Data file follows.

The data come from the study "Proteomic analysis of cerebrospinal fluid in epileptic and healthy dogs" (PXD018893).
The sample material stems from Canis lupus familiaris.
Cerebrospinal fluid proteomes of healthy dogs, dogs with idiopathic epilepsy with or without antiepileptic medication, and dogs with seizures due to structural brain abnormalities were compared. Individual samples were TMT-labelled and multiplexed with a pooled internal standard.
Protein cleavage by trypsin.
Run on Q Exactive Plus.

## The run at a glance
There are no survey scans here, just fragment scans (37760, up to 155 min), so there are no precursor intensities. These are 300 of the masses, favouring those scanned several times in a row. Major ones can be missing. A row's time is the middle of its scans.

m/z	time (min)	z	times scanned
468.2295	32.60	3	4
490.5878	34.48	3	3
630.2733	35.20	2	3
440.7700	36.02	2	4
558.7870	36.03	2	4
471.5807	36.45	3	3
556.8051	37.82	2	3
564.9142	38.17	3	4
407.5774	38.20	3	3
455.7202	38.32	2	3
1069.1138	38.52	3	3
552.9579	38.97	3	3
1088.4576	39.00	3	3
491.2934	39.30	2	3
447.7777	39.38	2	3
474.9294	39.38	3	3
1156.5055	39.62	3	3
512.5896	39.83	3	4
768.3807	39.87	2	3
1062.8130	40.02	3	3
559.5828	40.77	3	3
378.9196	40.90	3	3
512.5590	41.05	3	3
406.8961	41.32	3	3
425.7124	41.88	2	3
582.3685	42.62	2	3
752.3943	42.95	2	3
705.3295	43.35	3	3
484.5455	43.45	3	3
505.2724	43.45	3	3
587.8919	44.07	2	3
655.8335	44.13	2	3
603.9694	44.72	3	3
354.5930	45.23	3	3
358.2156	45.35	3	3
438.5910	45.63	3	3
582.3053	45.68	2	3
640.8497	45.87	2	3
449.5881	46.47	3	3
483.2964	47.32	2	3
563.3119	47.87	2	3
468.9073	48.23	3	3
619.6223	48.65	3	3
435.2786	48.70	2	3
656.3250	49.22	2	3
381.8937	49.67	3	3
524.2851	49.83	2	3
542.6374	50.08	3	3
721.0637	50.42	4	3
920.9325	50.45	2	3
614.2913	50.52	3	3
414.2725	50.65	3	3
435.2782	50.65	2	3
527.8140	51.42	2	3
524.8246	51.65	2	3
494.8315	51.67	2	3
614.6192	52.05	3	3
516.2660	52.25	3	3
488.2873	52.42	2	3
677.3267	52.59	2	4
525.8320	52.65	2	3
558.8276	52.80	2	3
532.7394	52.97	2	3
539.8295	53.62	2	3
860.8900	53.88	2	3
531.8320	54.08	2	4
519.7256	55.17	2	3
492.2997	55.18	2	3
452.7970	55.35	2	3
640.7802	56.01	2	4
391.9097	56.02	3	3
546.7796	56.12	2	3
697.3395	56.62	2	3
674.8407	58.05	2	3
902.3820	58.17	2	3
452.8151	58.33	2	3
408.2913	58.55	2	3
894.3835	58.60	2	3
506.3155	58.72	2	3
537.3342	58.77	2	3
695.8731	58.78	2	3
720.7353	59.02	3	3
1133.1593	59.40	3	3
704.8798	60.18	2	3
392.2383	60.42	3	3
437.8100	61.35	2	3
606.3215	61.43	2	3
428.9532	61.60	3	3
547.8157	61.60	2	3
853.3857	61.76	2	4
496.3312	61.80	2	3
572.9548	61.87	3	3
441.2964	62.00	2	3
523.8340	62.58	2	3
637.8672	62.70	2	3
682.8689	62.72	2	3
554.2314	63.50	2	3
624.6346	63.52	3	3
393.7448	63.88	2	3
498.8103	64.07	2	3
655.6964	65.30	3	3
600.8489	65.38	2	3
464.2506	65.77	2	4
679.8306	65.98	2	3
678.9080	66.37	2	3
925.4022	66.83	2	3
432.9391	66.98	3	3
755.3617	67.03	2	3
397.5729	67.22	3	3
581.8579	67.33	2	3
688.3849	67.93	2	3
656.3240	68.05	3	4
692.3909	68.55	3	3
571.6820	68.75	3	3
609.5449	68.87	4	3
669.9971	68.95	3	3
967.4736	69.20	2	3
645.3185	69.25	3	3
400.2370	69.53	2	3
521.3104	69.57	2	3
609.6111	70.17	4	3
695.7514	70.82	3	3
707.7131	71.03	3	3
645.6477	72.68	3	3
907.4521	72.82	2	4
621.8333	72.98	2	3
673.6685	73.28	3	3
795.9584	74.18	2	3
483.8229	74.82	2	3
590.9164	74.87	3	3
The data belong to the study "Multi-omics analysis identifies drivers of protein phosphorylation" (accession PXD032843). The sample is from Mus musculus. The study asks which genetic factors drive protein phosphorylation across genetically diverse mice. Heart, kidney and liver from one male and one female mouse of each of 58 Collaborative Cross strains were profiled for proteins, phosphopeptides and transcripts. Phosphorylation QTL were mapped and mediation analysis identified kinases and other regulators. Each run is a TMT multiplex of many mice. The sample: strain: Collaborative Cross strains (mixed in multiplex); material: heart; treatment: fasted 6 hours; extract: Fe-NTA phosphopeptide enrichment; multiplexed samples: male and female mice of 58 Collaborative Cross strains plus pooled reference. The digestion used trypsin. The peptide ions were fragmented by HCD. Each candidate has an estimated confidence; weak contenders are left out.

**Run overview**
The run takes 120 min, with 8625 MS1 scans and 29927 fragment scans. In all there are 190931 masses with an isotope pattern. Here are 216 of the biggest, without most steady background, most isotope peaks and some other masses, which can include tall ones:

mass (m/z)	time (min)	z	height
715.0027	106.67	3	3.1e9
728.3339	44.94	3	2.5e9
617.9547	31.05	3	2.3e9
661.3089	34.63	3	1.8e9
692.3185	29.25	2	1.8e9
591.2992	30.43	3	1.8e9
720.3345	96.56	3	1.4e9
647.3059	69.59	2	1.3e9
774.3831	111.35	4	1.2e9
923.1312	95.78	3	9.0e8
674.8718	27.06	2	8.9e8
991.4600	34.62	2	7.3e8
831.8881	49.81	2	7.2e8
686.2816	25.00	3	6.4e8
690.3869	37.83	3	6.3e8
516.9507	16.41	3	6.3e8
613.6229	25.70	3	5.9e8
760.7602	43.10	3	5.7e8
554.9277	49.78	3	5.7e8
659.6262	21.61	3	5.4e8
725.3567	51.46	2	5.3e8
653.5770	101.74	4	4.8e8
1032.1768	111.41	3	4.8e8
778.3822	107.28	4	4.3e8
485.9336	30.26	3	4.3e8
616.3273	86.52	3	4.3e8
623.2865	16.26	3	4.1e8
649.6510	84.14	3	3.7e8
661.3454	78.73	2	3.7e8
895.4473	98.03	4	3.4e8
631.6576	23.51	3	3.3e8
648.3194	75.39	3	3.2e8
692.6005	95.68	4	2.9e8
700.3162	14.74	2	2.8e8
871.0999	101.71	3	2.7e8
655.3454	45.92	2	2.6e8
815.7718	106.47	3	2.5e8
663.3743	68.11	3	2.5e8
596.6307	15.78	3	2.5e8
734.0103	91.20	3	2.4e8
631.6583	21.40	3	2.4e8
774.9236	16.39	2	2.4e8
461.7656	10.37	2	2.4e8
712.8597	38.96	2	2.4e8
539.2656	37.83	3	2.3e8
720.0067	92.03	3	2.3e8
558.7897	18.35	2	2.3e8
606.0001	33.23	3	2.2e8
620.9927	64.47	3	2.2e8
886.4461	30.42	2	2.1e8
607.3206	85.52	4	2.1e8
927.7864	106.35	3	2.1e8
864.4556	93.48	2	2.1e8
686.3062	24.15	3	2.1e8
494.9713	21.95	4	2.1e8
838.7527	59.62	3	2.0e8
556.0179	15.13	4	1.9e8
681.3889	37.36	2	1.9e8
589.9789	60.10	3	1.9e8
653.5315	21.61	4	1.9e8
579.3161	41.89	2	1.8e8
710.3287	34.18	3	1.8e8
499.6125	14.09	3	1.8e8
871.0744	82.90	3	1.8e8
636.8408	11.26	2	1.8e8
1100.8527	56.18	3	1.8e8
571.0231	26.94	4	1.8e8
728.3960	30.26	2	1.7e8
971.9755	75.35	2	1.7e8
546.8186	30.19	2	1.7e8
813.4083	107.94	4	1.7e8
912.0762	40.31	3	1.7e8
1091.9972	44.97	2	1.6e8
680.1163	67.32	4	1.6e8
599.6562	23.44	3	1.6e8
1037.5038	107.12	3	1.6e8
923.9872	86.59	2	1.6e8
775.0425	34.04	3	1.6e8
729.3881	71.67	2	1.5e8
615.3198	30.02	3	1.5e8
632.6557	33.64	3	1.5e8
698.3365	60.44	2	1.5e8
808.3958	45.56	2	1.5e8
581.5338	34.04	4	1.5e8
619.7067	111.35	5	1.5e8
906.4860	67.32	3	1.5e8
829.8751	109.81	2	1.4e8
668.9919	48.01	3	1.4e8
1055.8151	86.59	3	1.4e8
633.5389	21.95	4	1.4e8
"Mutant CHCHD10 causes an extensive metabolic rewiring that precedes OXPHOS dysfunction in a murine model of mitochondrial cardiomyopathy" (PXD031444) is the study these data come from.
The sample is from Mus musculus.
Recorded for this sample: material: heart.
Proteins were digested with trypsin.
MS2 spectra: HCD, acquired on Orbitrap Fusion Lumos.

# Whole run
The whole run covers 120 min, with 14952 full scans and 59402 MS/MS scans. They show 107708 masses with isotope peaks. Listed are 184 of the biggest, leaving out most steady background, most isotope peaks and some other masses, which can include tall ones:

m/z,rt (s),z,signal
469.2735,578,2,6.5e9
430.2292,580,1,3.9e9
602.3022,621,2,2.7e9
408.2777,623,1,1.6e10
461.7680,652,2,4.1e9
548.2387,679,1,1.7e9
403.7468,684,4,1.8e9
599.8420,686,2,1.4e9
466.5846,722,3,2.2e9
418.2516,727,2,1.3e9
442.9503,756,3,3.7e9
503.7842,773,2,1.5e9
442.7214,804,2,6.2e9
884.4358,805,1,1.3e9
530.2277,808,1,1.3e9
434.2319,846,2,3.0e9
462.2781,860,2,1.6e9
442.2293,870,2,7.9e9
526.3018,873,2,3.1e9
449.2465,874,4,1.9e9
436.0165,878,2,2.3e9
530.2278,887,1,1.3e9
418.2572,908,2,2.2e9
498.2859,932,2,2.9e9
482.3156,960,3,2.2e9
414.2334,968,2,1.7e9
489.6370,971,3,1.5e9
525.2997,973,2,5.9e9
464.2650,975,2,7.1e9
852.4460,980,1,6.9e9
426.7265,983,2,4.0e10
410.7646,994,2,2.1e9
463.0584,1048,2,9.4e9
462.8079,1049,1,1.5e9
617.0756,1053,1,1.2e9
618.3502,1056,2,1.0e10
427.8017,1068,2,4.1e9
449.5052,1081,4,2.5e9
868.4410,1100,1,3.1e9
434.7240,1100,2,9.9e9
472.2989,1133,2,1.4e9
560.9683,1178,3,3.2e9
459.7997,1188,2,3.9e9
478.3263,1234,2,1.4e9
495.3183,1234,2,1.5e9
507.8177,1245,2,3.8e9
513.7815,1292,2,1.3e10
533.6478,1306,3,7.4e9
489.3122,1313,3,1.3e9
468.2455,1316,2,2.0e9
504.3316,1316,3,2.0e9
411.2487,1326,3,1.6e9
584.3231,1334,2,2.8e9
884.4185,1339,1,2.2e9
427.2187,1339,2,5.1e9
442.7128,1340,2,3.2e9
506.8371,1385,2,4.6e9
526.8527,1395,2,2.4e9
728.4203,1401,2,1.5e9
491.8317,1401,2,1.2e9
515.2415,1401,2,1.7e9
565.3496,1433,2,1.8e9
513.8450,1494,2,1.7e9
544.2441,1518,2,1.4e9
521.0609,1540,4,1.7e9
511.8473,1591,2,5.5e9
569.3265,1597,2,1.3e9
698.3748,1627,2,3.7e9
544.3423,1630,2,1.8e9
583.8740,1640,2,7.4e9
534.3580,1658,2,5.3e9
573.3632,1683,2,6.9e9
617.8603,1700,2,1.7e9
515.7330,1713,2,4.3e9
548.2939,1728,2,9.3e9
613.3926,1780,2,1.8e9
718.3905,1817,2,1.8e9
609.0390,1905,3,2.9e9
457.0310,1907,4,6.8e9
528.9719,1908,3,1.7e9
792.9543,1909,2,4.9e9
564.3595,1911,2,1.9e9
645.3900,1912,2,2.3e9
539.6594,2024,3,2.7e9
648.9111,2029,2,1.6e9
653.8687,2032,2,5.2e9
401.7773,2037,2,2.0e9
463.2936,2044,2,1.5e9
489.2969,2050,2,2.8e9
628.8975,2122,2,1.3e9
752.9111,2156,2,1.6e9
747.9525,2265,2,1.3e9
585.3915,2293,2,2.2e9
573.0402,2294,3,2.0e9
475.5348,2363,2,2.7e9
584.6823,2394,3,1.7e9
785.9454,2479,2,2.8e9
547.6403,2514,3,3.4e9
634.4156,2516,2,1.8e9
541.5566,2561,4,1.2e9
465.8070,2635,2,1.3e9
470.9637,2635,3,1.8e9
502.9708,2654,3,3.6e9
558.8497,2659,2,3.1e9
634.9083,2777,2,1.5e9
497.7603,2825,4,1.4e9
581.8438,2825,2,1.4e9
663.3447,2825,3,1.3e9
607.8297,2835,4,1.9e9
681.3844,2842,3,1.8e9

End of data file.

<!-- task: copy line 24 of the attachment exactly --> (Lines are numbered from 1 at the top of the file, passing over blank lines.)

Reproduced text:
474.9294	39.38	3	3